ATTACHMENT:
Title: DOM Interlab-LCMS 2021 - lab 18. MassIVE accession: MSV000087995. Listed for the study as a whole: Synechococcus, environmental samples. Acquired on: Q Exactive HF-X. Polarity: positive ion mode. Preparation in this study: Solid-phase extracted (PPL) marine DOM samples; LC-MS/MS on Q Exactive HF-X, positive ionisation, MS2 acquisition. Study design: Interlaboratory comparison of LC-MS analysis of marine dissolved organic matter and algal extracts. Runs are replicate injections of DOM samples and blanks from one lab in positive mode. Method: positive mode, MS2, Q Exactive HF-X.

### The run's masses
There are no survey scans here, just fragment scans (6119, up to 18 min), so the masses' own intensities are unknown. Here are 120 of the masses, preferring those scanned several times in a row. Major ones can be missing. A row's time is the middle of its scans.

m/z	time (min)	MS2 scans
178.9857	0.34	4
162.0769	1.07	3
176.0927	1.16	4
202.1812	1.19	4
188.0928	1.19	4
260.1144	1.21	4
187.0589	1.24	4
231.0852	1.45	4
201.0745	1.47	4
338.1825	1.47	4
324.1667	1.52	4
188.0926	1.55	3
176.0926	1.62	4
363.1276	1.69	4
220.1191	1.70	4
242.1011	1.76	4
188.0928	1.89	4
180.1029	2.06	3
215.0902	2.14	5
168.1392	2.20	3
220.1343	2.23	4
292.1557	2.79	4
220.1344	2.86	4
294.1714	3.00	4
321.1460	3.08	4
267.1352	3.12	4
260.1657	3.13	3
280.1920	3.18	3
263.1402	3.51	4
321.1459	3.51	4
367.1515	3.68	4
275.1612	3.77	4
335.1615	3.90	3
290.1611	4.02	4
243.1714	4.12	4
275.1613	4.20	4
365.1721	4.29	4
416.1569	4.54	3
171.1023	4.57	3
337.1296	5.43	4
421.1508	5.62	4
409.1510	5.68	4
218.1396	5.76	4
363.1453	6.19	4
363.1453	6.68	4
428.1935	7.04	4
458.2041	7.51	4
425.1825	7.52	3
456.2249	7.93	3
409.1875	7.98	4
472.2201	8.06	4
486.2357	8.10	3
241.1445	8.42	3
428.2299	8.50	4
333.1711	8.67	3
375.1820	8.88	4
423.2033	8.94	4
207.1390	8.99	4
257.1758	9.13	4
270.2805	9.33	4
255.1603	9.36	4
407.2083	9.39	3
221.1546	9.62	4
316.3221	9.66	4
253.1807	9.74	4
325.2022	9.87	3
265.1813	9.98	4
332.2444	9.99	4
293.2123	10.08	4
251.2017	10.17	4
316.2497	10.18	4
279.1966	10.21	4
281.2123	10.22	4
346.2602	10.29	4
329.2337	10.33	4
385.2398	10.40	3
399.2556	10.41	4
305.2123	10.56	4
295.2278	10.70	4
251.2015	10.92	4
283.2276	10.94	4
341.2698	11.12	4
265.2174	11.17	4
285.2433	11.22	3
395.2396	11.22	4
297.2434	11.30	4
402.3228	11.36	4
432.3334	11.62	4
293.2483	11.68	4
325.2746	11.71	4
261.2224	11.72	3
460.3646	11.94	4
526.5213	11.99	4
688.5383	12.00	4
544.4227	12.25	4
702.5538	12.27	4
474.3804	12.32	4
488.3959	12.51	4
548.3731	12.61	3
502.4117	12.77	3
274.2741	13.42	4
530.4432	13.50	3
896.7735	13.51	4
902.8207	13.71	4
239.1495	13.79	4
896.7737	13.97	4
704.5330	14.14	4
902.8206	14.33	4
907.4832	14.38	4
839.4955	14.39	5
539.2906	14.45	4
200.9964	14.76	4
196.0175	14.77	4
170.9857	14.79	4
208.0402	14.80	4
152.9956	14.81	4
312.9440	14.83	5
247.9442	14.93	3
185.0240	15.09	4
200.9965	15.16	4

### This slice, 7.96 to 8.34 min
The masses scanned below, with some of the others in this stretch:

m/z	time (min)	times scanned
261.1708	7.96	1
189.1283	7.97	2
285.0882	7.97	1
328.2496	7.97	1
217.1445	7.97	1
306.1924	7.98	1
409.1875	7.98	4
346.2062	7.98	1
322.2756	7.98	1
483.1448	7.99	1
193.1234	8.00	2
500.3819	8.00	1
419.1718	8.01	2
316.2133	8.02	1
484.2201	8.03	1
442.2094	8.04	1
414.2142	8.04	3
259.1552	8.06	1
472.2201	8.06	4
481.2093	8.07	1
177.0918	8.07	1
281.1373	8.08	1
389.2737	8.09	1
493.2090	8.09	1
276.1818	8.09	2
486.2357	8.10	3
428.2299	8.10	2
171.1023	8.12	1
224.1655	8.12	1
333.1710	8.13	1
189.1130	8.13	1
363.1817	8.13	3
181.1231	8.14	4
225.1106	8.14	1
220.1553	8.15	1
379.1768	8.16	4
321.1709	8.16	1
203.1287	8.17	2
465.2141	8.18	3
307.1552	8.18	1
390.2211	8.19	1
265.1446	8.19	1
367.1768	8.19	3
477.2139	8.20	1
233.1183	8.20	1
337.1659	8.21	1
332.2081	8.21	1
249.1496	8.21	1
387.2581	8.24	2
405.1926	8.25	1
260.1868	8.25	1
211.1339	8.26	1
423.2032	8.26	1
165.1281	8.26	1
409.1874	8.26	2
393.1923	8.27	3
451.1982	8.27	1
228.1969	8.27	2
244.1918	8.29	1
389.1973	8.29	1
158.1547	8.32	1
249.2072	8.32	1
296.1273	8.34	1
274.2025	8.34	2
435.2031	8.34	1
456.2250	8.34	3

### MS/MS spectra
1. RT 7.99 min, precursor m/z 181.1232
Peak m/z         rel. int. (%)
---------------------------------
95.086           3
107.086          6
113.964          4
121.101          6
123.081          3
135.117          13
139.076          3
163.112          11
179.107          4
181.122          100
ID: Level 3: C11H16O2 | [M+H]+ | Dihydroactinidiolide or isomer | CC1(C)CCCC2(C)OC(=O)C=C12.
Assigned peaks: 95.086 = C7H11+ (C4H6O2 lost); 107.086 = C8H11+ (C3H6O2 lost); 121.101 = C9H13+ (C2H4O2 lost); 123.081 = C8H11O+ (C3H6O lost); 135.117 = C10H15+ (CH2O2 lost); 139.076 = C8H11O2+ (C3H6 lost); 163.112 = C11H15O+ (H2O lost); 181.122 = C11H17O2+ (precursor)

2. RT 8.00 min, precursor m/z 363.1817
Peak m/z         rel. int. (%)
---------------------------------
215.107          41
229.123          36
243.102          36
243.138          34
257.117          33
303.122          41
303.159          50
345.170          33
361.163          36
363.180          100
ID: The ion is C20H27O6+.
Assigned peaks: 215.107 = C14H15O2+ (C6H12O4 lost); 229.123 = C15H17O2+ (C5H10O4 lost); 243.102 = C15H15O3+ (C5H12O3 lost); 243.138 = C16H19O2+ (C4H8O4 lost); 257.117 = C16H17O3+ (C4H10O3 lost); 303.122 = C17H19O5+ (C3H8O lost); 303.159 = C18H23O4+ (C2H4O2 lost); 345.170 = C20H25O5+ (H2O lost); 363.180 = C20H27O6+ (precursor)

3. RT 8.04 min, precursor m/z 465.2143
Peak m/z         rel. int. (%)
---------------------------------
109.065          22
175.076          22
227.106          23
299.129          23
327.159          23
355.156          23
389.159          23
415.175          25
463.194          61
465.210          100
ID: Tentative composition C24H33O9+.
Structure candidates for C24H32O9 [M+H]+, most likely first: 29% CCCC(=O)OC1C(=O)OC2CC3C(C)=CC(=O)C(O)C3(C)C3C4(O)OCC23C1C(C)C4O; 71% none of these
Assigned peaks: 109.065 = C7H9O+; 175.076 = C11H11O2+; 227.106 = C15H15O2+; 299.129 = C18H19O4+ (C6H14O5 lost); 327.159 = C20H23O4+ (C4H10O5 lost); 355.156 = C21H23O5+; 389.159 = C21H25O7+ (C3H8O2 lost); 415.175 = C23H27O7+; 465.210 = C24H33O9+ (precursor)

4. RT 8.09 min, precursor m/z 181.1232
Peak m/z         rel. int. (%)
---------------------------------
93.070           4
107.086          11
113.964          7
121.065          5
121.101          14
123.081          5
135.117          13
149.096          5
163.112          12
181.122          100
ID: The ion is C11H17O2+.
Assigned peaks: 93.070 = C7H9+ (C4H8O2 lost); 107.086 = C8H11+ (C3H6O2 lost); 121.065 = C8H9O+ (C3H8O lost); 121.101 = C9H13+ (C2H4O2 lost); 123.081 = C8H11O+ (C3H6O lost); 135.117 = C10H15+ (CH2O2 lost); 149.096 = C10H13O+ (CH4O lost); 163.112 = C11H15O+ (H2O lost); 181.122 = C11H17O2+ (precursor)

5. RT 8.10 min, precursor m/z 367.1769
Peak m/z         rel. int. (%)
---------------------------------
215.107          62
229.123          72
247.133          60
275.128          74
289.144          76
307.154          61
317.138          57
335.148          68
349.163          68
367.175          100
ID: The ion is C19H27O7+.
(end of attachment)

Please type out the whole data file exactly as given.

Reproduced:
Title: DOM Interlab-LCMS 2021 - lab 18. MassIVE accession: MSV000087995. Listed for the study as a whole: Synechococcus, environmental samples. Acquired on: Q Exactive HF-X. Polarity: positive ion mode. Preparation in this study: Solid-phase extracted (PPL) marine DOM samples; LC-MS/MS on Q Exactive HF-X, positive ionisation, MS2 acquisition. Study design: Interlaboratory comparison of LC-MS analysis of marine dissolved organic matter and algal extracts. Runs are replicate injections of DOM samples and blanks from one lab in positive mode. Method: positive mode, MS2, Q Exactive HF-X.

### The run's masses
There are no survey scans here, just fragment scans (6119, up to 18 min), so the masses' own intensities are unknown. Here are 120 of the masses, preferring those scanned several times in a row. Major ones can be missing. A row's time is the middle of its scans.

m/z	time (min)	MS2 scans
178.9857	0.34	4
162.0769	1.07	3
176.0927	1.16	4
202.1812	1.19	4
188.0928	1.19	4
260.1144	1.21	4
187.0589	1.24	4
231.0852	1.45	4
201.0745	1.47	4
338.1825	1.47	4
324.1667	1.52	4
188.0926	1.55	3
176.0926	1.62	4
363.1276	1.69	4
220.1191	1.70	4
242.1011	1.76	4
188.0928	1.89	4
180.1029	2.06	3
215.0902	2.14	5
168.1392	2.20	3
220.1343	2.23	4
292.1557	2.79	4
220.1344	2.86	4
294.1714	3.00	4
321.1460	3.08	4
267.1352	3.12	4
260.1657	3.13	3
280.1920	3.18	3
263.1402	3.51	4
321.1459	3.51	4
367.1515	3.68	4
275.1612	3.77	4
335.1615	3.90	3
290.1611	4.02	4
243.1714	4.12	4
275.1613	4.20	4
365.1721	4.29	4
416.1569	4.54	3
171.1023	4.57	3
337.1296	5.43	4
421.1508	5.62	4
409.1510	5.68	4
218.1396	5.76	4
363.1453	6.19	4
363.1453	6.68	4
428.1935	7.04	4
458.2041	7.51	4
425.1825	7.52	3
456.2249	7.93	3
409.1875	7.98	4
472.2201	8.06	4
486.2357	8.10	3
241.1445	8.42	3
428.2299	8.50	4
333.1711	8.67	3
375.1820	8.88	4
423.2033	8.94	4
207.1390	8.99	4
257.1758	9.13	4
270.2805	9.33	4
255.1603	9.36	4
407.2083	9.39	3
221.1546	9.62	4
316.3221	9.66	4
253.1807	9.74	4
325.2022	9.87	3
265.1813	9.98	4
332.2444	9.99	4
293.2123	10.08	4
251.2017	10.17	4
316.2497	10.18	4
279.1966	10.21	4
281.2123	10.22	4
346.2602	10.29	4
329.2337	10.33	4
385.2398	10.40	3
399.2556	10.41	4
305.2123	10.56	4
295.2278	10.70	4
251.2015	10.92	4
283.2276	10.94	4
341.2698	11.12	4
265.2174	11.17	4
285.2433	11.22	3
395.2396	11.22	4
297.2434	11.30	4
402.3228	11.36	4
432.3334	11.62	4
293.2483	11.68	4
325.2746	11.71	4
261.2224	11.72	3
460.3646	11.94	4
526.5213	11.99	4
688.5383	12.00	4
544.4227	12.25	4
702.5538	12.27	4
474.3804	12.32	4
488.3959	12.51	4
548.3731	12.61	3
502.4117	12.77	3
274.2741	13.42	4
530.4432	13.50	3
896.7735	13.51	4
902.8207	13.71	4
239.1495	13.79	4
896.7737	13.97	4
704.5330	14.14	4
902.8206	14.33	4
907.4832	14.38	4
839.4955	14.39	5
539.2906	14.45	4
200.9964	14.76	4
196.0175	14.77	4
170.9857	14.79	4
208.0402	14.80	4
152.9956	14.81	4
312.9440	14.83	5
247.9442	14.93	3
185.0240	15.09	4
200.9965	15.16	4

### This slice, 7.96 to 8.34 min
The masses scanned below, with some of the others in this stretch:

m/z	time (min)	times scanned
261.1708	7.96	1
189.1283	7.97	2
285.0882	7.97	1
328.2496	7.97	1
217.1445	7.97	1
306.1924	7.98	1
409.1875	7.98	4
346.2062	7.98	1
322.2756	7.98	1
483.1448	7.99	1
193.1234	8.00	2
500.3819	8.00	1
419.1718	8.01	2
316.2133	8.02	1
484.2201	8.03	1
442.2094	8.04	1
414.2142	8.04	3
259.1552	8.06	1
472.2201	8.06	4
481.2093	8.07	1
177.0918	8.07	1
281.1373	8.08	1
389.2737	8.09	1
493.2090	8.09	1
276.1818	8.09	2
486.2357	8.10	3
428.2299	8.10	2
171.1023	8.12	1
224.1655	8.12	1
333.1710	8.13	1
189.1130	8.13	1
363.1817	8.13	3
181.1231	8.14	4
225.1106	8.14	1
220.1553	8.15	1
379.1768	8.16	4
321.1709	8.16	1
203.1287	8.17	2
465.2141	8.18	3
307.1552	8.18	1
390.2211	8.19	1
265.1446	8.19	1
367.1768	8.19	3
477.2139	8.20	1
233.1183	8.20	1
337.1659	8.21	1
332.2081	8.21	1
249.1496	8.21	1
387.2581	8.24	2
405.1926	8.25	1
260.1868	8.25	1
211.1339	8.26	1
423.2032	8.26	1
165.1281	8.26	1
409.1874	8.26	2
393.1923	8.27	3
451.1982	8.27	1
228.1969	8.27	2
244.1918	8.29	1
389.1973	8.29	1
158.1547	8.32	1
249.2072	8.32	1
296.1273	8.34	1
274.2025	8.34	2
435.2031	8.34	1
456.2250	8.34	3

### MS/MS spectra
1. RT 7.99 min, precursor m/z 181.1232
Peak m/z         rel. int. (%)
---------------------------------
95.086           3
107.086          6
113.964          4
121.101          6
123.081          3
135.117          13
139.076          3
163.112          11
179.107          4
181.122          100
ID: Level 3: C11H16O2 | [M+H]+ | Dihydroactinidiolide or isomer | CC1(C)CCCC2(C)OC(=O)C=C12.
Assigned peaks: 95.086 = C7H11+ (C4H6O2 lost); 107.086 = C8H11+ (C3H6O2 lost); 121.101 = C9H13+ (C2H4O2 lost); 123.081 = C8H11O+ (C3H6O lost); 135.117 = C10H15+ (CH2O2 lost); 139.076 = C8H11O2+ (C3H6 lost); 163.112 = C11H15O+ (H2O lost); 181.122 = C11H17O2+ (precursor)

2. RT 8.00 min, precursor m/z 363.1817
Peak m/z         rel. int. (%)
---------------------------------
215.107          41
229.123          36
243.102          36
243.138          34
257.117          33
303.122          41
303.159          50
345.170          33
361.163          36
363.180          100
ID: The ion is C20H27O6+.
Assigned peaks: 215.107 = C14H15O2+ (C6H12O4 lost); 229.123 = C15H17O2+ (C5H10O4 lost); 243.102 = C15H15O3+ (C5H12O3 lost); 243.138 = C16H19O2+ (C4H8O4 lost); 257.117 = C16H17O3+ (C4H10O3 lost); 303.122 = C17H19O5+ (C3H8O lost); 303.159 = C18H23O4+ (C2H4O2 lost); 345.170 = C20H25O5+ (H2O lost); 363.180 = C20H27O6+ (precursor)

3. RT 8.04 min, precursor m/z 465.2143
Peak m/z         rel. int. (%)
---------------------------------
109.065          22
175.076          22
227.106          23
299.129          23
327.159          23
355.156          23
389.159          23
415.175          25
463.194          61
465.210          100
ID: Tentative composition C24H33O9+.
Structure candidates for C24H32O9 [M+H]+, most likely first: 29% CCCC(=O)OC1C(=O)OC2CC3C(C)=CC(=O)C(O)C3(C)C3C4(O)OCC23C1C(C)C4O; 71% none of these
Assigned peaks: 109.065 = C7H9O+; 175.076 = C11H11O2+; 227.106 = C15H15O2+; 299.129 = C18H19O4+ (C6H14O5 lost); 327.159 = C20H23O4+ (C4H10O5 lost); 355.156 = C21H23O5+; 389.159 = C21H25O7+ (C3H8O2 lost); 415.175 = C23H27O7+; 465.210 = C24H33O9+ (precursor)

4. RT 8.09 min, precursor m/z 181.1232
Peak m/z         rel. int. (%)
---------------------------------
93.070           4
107.086          11
113.964          7
121.065          5
121.101          14
123.081          5
135.117          13
149.096          5
163.112          12
181.122          100
ID: The ion is C11H17O2+.
Assigned peaks: 93.070 = C7H9+ (C4H8O2 lost); 107.086 = C8H11+ (C3H6O2 lost); 121.065 = C8H9O+ (C3H8O lost); 121.101 = C9H13+ (C2H4O2 lost); 123.081 = C8H11O+ (C3H6O lost); 135.117 = C10H15+ (CH2O2 lost); 149.096 = C10H13O+ (CH4O lost); 163.112 = C11H15O+ (H2O lost); 181.122 = C11H17O2+ (precursor)

5. RT 8.10 min, precursor m/z 367.1769
Peak m/z         rel. int. (%)
---------------------------------
215.107          62
229.123          72
247.133          60
275.128          74
289.144          76
307.154          61
317.138          57
335.148          68
349.163          68
367.175          100
ID: The ion is C19H27O7+.